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Unformatted text preview: What are p, q, σ ? Solution. d dx ( (1 + x 2 ) y ′ ) ′ + λ (1 + x 2 ) y = 0 , y ′ (0) = y ′ (1) = 0 . Thus: p ( x ) = 1 + x 2 , q ( x ) = 0, σ ( x ) = 1 + x 2 . (b) (5 points) Explain why there canNOT be any negative eigenvalues. Solution. The Rayleigh quotient works out to λ = ∫ 1 (1 + x 2 ) y ′ ( x ) 2 dx ∫ 1 (1 + x 2 ) y ( x ) 2 dx , which can clearly not be negative. (c) (5 points) Can λ = 0 be an eigenvalue? JUSTIFY! Solution. The answer is YES. y = 1 is a nonzero solution of the problem for λ = 0. 3. Solve by separation of variables the following problems. You do not have to go through a detailed analysis of any SturmLiouville problem that you already solved several times before, assuming you remember what you did. Or have it on your cheat sheet. But explain from where it comes! (For example, Write, “As seen in class, the solution of this problem is given by. . . ”) (a) (20 points) u t = u xx , < x < π, t > , u (0 , t ) = , u ( π, t ) = 0 , t > u ( x, 0) = 3 sin 5 x − 4 sin 7 x, < x < π. Solution. The solution of the PDE solving the boundary conditions obtained by separation of variables is u ( x, t ) = ∞ ∑ n =1 c n e − n 2 t sin nx....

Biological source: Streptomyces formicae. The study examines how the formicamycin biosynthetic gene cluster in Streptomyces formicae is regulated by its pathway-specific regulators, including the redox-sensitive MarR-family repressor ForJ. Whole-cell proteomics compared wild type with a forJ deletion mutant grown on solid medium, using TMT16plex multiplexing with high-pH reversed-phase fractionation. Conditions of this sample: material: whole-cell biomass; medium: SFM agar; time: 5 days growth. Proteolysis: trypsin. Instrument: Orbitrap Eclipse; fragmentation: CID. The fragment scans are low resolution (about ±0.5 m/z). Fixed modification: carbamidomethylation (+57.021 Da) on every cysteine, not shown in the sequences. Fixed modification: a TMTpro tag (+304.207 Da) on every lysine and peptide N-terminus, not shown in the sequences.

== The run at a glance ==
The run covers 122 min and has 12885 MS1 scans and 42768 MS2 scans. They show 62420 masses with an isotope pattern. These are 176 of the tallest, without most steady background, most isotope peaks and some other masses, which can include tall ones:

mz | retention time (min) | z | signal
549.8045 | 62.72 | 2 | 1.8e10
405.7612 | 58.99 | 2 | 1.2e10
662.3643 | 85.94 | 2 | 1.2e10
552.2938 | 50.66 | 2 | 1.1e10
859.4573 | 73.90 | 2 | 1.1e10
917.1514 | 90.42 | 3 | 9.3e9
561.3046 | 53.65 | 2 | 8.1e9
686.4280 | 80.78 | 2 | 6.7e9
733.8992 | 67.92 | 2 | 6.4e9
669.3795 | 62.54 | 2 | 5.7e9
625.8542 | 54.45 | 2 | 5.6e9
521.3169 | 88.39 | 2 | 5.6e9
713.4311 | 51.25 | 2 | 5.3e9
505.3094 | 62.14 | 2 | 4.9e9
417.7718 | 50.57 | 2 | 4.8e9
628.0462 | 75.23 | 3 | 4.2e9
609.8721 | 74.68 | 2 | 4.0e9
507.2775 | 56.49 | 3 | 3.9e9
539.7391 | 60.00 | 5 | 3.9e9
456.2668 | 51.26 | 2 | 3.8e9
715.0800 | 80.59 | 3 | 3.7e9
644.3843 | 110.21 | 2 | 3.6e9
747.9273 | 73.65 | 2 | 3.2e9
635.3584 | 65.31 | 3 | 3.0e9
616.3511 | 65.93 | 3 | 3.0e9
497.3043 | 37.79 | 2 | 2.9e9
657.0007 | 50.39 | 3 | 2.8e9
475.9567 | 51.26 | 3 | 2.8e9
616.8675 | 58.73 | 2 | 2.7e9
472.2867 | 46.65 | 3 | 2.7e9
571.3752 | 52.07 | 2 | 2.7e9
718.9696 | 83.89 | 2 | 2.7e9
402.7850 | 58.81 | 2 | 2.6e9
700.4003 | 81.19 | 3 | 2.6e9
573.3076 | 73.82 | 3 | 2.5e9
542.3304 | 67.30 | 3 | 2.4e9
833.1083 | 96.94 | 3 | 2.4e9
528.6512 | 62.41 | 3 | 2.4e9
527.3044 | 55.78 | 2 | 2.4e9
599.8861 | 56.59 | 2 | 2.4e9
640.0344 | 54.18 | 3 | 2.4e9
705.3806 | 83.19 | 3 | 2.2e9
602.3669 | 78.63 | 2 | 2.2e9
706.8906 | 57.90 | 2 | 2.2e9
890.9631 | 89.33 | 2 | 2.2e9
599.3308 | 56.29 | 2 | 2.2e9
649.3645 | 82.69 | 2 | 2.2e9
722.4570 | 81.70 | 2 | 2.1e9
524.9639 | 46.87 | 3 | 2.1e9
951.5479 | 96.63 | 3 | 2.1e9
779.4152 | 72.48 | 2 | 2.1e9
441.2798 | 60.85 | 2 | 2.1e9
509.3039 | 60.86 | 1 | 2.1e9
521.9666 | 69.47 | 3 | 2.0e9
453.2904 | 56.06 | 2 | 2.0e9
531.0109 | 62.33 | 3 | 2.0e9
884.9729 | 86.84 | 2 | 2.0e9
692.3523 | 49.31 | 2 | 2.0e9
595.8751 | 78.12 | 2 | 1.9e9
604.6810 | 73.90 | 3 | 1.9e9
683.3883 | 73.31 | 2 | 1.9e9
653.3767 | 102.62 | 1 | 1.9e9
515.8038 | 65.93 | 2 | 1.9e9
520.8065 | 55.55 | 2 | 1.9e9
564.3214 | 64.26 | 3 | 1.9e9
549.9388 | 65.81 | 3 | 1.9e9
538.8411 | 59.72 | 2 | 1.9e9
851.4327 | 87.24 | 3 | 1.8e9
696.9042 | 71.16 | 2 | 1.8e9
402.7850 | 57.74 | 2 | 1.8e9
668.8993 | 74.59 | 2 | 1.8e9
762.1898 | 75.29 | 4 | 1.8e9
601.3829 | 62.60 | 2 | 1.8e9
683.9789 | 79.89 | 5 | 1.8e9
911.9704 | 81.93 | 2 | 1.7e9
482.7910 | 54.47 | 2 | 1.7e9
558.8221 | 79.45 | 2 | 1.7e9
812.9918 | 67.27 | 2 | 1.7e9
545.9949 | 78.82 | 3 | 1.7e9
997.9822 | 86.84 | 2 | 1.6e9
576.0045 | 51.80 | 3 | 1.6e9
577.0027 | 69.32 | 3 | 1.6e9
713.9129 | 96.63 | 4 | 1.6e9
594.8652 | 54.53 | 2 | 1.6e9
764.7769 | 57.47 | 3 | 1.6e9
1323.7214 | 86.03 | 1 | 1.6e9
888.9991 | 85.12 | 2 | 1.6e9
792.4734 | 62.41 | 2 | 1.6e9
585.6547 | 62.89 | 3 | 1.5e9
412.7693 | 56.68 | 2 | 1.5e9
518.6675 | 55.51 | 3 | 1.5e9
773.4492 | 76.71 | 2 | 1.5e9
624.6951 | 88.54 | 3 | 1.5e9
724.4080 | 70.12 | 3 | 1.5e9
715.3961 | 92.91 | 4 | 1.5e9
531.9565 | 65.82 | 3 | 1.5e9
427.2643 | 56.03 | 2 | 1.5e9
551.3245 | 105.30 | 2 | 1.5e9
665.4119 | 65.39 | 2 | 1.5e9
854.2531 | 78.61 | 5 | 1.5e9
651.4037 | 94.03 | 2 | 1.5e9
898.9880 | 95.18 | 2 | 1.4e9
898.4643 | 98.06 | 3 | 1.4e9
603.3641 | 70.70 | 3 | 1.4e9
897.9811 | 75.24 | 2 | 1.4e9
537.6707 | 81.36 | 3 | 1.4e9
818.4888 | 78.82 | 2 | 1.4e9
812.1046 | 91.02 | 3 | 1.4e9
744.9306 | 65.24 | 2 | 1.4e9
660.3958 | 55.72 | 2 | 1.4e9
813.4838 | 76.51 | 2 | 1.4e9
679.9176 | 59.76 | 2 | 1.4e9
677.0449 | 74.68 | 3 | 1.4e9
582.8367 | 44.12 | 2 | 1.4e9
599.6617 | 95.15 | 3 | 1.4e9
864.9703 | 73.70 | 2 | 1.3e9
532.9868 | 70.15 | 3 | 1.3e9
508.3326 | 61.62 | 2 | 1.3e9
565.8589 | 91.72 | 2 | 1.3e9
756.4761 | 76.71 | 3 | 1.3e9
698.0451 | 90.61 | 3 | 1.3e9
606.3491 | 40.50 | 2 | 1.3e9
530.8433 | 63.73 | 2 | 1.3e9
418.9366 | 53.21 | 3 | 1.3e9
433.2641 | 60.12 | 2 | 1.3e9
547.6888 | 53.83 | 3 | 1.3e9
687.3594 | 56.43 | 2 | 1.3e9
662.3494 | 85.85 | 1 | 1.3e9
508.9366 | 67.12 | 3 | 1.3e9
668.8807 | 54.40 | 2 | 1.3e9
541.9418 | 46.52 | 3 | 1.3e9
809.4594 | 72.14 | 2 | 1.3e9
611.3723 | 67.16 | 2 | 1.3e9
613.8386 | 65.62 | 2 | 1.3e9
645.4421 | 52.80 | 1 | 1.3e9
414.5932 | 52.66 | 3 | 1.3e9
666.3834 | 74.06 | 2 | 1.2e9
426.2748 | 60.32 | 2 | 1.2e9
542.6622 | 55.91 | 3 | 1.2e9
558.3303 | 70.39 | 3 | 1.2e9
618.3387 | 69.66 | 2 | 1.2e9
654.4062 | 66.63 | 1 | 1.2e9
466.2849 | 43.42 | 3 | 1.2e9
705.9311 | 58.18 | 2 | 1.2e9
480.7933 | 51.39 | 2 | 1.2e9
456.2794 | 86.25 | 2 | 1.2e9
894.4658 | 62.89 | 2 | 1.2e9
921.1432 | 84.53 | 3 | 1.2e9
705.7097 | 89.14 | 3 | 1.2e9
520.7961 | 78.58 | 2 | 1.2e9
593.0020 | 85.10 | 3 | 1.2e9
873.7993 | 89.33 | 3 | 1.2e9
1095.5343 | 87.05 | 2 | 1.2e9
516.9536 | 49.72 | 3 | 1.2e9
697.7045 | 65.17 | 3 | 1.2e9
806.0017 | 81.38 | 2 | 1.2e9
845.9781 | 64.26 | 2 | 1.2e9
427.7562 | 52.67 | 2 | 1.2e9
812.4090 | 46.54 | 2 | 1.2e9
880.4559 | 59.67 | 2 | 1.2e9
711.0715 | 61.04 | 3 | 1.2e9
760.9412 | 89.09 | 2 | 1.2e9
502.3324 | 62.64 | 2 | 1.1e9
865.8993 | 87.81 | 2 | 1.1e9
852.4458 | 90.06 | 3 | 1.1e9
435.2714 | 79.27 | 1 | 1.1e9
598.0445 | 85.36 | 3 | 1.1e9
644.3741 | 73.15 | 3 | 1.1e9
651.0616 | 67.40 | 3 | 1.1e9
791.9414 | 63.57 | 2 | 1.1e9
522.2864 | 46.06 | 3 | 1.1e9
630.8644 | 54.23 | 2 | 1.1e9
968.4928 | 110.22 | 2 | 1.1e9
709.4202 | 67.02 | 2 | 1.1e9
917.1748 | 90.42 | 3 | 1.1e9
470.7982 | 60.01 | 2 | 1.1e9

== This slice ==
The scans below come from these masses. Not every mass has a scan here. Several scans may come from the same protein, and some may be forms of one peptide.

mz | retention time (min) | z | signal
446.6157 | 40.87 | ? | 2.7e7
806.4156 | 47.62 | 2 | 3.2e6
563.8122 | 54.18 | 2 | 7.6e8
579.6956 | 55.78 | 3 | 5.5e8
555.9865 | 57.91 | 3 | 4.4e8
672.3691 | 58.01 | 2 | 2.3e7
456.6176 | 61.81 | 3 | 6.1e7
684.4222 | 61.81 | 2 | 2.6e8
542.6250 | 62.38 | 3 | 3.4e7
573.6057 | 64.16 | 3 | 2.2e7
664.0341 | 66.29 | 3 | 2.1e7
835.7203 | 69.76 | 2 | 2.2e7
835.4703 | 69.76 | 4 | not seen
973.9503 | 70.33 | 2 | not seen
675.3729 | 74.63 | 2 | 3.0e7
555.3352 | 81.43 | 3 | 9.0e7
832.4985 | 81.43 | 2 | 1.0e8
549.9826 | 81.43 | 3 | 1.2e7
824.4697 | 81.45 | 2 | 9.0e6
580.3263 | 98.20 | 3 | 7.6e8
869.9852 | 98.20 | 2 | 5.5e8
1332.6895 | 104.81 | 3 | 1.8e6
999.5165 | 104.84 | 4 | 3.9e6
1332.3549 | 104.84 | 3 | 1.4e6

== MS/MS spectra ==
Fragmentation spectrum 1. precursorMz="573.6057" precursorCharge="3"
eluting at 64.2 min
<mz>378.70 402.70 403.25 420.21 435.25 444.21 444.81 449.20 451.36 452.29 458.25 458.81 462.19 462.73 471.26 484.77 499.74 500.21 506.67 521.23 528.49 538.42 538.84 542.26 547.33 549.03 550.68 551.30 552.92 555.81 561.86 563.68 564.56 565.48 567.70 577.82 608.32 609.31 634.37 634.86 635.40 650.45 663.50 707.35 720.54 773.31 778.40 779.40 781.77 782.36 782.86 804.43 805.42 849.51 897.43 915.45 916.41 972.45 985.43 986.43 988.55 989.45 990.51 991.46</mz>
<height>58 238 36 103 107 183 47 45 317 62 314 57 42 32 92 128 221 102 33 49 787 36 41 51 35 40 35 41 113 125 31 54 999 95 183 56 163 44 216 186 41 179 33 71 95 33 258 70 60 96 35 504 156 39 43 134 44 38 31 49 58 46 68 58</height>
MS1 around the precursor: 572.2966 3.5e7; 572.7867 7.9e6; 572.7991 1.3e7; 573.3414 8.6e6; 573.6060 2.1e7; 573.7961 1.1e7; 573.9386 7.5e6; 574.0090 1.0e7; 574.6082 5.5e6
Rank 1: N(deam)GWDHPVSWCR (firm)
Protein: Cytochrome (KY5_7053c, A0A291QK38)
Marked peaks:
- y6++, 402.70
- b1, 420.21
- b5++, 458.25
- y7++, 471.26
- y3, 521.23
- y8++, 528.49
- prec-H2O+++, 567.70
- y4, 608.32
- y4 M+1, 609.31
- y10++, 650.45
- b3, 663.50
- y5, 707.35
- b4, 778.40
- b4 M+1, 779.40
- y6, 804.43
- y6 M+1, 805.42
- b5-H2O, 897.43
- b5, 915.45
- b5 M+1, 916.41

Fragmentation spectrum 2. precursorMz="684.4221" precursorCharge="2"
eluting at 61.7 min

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 Spring '13
 Schonbek
 Sin, Boundary value problem, Partial differential equation, Sturm–Liouville theory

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